Queen Máxima likes to wear unusual orange engagement ring on both hands – here’s why

was just 27 years old when she met a young man who introduced himself simply as “Alexander”. After some difficulty, the couple eventually got engaged and presented his bride-to-be with a beautiful orange diamond engagement ring.

The colour of the stone was chosen deliberately, and while the Queen still wears the piece today, which hand she chooses to wear it on when she steps out in public is very random.

In terms of the ring’s design, Willem-Alexander had turned to Steltman, a Dutch jewellery firm, to make it.

The centrepiece of the white gold ring is an unusual oval-cut orange diamond, which is flanked by a pair of emerald-cut white diamonds, and two rows of pave-set diamonds hug the central portion of the ring.

As for why an orange diamond was chosen, the choice of the colour was deliberate: it references the House of Orange-Nassau, which is the name of the Dutch royal dynasty.

The title bestowed on the heir to the Dutch throne is Prince (or Princess) of Orange, and Willem-Alexander was Prince of Orange at the time of their engagement and wedding.

The name of the royal house is a reference to a place (the town of Orange, which is in Avignon in the south of France), not the fruit or the colour, but the family understandably later adopted the colour orange as one of their symbols.

During their wedding, the couple exchanged wedding bands, and this ring sat behind Máxima’s engagement.

However, while many royals wear their engagement ring exclusively on one hand (usually the left), Queen Máxima has been photographed wearing her ring on both her left and right hands.


When Willem-Alexander told Máxima that he was a Prince, and the future King of The Netherlands, she thought he was joking.

But after initially hitting it off, they promised to meet a few weeks later in New York, where Máxima was working for a bank.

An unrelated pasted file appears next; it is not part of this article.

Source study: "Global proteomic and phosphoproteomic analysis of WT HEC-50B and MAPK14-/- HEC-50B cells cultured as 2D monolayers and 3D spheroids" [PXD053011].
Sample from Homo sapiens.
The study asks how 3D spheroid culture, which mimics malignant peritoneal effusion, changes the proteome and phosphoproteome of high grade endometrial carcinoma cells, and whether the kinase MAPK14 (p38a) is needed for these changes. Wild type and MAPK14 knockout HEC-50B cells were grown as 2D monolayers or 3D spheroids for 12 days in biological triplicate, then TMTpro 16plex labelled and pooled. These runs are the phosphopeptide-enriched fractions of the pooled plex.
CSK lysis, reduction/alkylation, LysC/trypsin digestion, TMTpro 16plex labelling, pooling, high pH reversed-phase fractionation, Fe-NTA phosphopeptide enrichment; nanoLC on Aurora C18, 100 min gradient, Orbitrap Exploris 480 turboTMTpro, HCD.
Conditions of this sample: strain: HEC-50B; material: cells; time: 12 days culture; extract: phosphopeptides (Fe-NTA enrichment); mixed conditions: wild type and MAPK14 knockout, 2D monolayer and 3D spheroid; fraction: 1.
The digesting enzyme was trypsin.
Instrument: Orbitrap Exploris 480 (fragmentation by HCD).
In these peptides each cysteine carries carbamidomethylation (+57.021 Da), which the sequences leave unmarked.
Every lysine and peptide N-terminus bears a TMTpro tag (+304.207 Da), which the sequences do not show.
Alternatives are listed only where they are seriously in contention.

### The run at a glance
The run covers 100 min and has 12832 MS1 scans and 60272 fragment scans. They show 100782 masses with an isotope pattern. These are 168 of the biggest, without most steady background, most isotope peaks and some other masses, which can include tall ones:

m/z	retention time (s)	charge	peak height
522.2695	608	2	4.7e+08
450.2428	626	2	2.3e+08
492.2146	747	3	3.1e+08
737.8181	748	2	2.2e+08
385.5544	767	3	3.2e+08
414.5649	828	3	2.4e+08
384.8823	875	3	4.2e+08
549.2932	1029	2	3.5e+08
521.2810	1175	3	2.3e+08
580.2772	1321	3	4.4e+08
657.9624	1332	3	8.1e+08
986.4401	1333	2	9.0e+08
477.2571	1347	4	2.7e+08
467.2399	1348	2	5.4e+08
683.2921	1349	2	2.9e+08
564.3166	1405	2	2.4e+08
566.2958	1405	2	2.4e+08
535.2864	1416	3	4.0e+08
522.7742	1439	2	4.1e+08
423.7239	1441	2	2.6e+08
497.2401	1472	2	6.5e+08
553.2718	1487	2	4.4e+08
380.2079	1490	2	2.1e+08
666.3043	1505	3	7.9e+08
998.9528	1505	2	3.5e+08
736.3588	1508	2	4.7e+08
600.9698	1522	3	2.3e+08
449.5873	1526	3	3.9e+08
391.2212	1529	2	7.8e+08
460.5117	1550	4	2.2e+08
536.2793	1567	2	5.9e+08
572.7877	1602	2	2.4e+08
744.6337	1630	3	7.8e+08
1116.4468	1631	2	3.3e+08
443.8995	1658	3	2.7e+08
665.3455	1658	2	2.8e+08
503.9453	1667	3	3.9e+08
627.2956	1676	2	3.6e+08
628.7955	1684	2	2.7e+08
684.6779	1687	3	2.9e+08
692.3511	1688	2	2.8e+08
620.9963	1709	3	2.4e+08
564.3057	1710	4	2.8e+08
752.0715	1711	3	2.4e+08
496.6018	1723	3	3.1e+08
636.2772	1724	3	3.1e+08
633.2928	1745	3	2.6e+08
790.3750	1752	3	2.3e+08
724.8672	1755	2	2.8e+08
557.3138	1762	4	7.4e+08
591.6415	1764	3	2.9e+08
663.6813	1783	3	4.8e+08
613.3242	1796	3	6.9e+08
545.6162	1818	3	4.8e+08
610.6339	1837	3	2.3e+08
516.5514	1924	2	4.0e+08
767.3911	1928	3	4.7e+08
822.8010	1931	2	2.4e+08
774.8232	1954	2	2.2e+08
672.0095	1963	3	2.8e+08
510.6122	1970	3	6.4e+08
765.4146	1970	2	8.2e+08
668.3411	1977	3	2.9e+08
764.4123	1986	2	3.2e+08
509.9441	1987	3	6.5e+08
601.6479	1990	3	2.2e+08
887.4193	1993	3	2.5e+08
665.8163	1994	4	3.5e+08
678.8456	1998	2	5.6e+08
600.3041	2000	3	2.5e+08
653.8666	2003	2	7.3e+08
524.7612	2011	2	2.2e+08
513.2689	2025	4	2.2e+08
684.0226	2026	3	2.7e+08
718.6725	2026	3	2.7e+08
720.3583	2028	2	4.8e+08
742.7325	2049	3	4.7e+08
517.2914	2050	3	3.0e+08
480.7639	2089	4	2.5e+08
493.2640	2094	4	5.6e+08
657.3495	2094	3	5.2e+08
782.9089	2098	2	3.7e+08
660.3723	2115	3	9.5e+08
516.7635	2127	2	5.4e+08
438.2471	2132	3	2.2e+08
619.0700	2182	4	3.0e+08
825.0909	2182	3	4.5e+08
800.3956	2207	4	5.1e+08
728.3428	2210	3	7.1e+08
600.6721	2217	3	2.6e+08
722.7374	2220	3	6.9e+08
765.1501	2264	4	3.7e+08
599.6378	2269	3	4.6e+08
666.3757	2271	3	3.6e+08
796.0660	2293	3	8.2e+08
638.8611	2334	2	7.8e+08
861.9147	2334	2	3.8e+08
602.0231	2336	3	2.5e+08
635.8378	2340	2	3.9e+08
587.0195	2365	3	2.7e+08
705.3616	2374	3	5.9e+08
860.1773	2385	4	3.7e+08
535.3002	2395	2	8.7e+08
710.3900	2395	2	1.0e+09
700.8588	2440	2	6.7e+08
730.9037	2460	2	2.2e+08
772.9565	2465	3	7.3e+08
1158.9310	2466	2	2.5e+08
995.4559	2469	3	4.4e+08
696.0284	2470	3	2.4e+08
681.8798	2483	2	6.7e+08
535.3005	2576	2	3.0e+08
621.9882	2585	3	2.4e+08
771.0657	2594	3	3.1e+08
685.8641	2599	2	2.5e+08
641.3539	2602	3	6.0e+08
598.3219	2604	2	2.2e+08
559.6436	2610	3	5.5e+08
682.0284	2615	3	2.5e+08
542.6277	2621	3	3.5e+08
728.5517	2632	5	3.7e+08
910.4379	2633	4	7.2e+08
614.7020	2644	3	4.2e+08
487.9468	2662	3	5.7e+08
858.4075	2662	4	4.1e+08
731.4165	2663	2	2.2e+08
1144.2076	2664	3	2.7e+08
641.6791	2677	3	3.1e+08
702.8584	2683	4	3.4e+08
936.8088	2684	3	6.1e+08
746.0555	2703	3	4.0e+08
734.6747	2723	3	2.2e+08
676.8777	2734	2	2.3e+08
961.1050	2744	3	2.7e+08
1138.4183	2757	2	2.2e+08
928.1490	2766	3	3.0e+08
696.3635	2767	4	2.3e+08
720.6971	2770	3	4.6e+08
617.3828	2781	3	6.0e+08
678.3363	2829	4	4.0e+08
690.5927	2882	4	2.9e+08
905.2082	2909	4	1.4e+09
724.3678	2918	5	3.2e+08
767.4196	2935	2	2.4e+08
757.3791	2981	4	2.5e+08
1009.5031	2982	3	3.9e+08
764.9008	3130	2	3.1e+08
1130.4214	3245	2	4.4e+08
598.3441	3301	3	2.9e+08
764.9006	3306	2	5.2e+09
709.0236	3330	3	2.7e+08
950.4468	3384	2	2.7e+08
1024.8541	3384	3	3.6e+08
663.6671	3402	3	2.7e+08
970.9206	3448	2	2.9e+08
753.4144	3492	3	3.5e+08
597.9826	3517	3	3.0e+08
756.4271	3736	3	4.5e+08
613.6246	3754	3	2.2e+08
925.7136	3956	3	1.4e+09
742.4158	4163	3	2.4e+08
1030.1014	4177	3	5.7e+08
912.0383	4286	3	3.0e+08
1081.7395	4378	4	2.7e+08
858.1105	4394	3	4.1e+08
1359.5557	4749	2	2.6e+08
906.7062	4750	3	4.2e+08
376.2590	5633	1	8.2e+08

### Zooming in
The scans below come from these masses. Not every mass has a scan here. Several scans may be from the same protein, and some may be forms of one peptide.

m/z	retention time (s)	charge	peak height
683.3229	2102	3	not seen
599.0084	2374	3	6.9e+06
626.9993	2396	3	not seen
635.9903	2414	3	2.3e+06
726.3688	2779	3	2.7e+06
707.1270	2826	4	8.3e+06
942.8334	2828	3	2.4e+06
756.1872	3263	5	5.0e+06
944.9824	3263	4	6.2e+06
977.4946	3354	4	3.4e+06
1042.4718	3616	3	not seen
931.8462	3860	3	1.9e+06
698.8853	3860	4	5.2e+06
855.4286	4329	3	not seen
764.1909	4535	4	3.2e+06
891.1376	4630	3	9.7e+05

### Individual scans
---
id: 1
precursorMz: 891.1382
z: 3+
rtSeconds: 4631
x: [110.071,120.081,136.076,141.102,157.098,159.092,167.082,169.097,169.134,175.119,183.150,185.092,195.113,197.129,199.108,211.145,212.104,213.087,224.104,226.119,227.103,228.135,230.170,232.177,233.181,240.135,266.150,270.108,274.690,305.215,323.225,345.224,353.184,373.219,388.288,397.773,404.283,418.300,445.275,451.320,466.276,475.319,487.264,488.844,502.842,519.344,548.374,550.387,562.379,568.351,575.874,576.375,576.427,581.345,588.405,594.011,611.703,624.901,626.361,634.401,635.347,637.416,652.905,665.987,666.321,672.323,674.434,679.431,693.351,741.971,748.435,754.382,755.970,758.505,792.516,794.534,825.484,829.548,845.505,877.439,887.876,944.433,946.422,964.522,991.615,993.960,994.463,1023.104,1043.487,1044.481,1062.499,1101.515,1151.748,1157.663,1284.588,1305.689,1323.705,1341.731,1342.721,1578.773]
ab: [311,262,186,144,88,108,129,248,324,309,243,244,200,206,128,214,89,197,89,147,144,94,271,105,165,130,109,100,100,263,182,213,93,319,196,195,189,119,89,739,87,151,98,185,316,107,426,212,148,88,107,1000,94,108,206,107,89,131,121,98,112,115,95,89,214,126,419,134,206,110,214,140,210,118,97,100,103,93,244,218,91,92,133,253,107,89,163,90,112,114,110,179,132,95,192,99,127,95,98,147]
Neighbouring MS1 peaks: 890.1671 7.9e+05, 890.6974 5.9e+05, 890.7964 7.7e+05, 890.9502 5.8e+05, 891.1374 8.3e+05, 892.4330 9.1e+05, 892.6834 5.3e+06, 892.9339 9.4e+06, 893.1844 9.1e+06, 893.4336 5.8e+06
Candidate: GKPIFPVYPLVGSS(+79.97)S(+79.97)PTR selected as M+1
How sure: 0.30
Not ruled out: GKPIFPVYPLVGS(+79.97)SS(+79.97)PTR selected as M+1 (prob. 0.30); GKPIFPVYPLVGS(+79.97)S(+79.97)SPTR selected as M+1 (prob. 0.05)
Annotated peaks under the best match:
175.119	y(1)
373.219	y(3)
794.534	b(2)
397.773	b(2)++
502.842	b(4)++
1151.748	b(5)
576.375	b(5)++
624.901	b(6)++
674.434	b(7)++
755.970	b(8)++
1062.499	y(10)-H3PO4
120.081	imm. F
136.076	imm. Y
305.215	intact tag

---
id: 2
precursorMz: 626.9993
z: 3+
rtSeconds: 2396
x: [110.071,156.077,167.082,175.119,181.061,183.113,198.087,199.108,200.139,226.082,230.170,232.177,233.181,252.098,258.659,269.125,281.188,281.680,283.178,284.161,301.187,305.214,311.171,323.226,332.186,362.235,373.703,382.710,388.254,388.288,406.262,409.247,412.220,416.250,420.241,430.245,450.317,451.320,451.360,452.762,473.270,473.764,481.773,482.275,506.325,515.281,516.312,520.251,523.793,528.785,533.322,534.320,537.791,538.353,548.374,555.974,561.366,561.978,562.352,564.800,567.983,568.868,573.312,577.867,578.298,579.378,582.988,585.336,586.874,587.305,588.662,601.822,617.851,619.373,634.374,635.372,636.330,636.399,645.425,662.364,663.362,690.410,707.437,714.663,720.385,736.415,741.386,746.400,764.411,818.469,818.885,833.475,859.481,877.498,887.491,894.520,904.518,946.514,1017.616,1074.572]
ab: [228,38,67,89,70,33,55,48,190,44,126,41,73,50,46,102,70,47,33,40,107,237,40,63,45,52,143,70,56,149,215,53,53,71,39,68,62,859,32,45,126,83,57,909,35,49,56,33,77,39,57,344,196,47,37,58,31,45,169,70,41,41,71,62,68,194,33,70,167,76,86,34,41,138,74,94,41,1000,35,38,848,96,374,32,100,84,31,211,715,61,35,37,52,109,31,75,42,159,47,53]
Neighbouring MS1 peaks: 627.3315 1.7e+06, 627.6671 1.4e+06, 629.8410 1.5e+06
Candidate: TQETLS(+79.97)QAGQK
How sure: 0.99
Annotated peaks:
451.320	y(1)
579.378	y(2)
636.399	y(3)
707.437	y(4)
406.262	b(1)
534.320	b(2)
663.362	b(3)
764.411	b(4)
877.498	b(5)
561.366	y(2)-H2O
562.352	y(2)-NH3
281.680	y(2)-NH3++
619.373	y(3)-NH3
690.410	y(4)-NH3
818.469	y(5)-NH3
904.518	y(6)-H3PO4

Máxima and Willem-Alexander, who was 32 when they met, kept their relationship quiet for several months, and in the September of the same year they met, they appeared in public together for the first time.

By 2001, the relationship was serious, and the couple decided they wanted to marry.

Máxima, who was born in Buenos Aires, already spoke several languages, so she began learning Dutch. But her family background caused issues when Willem-Alexander approached the government about a possible marriage.

Máxima’s father, Jorge Zorreguieta, had served as a cabinet minister to an Argentine dictator, Jorge Rafael Videla. Jorge’s connections to a regime that had committed atrocities against the Argentine people were unacceptable to the Dutch government, and some members of the Dutch press argued Prince Willem-Alexander should have to renounce his rights to the throne to marry Máxima as a result.

Willem-Alexander’s parents, Queen Beatrix and Prince Claus, however, gave their support to the prospective marriage. The Prince tried to defend Máxima and her family on television, earning him a rare public rebuke from the country’s Prime Minister, who “asked him to keep quiet” about the issue.

Public opinion sided with the young couple, and the government ultimately relented – with the caveat that, although she had not done anything wrong herself, Máxima would have to distance herself from her father, who would not be allowed to attend the royal wedding, which took place the following year in February.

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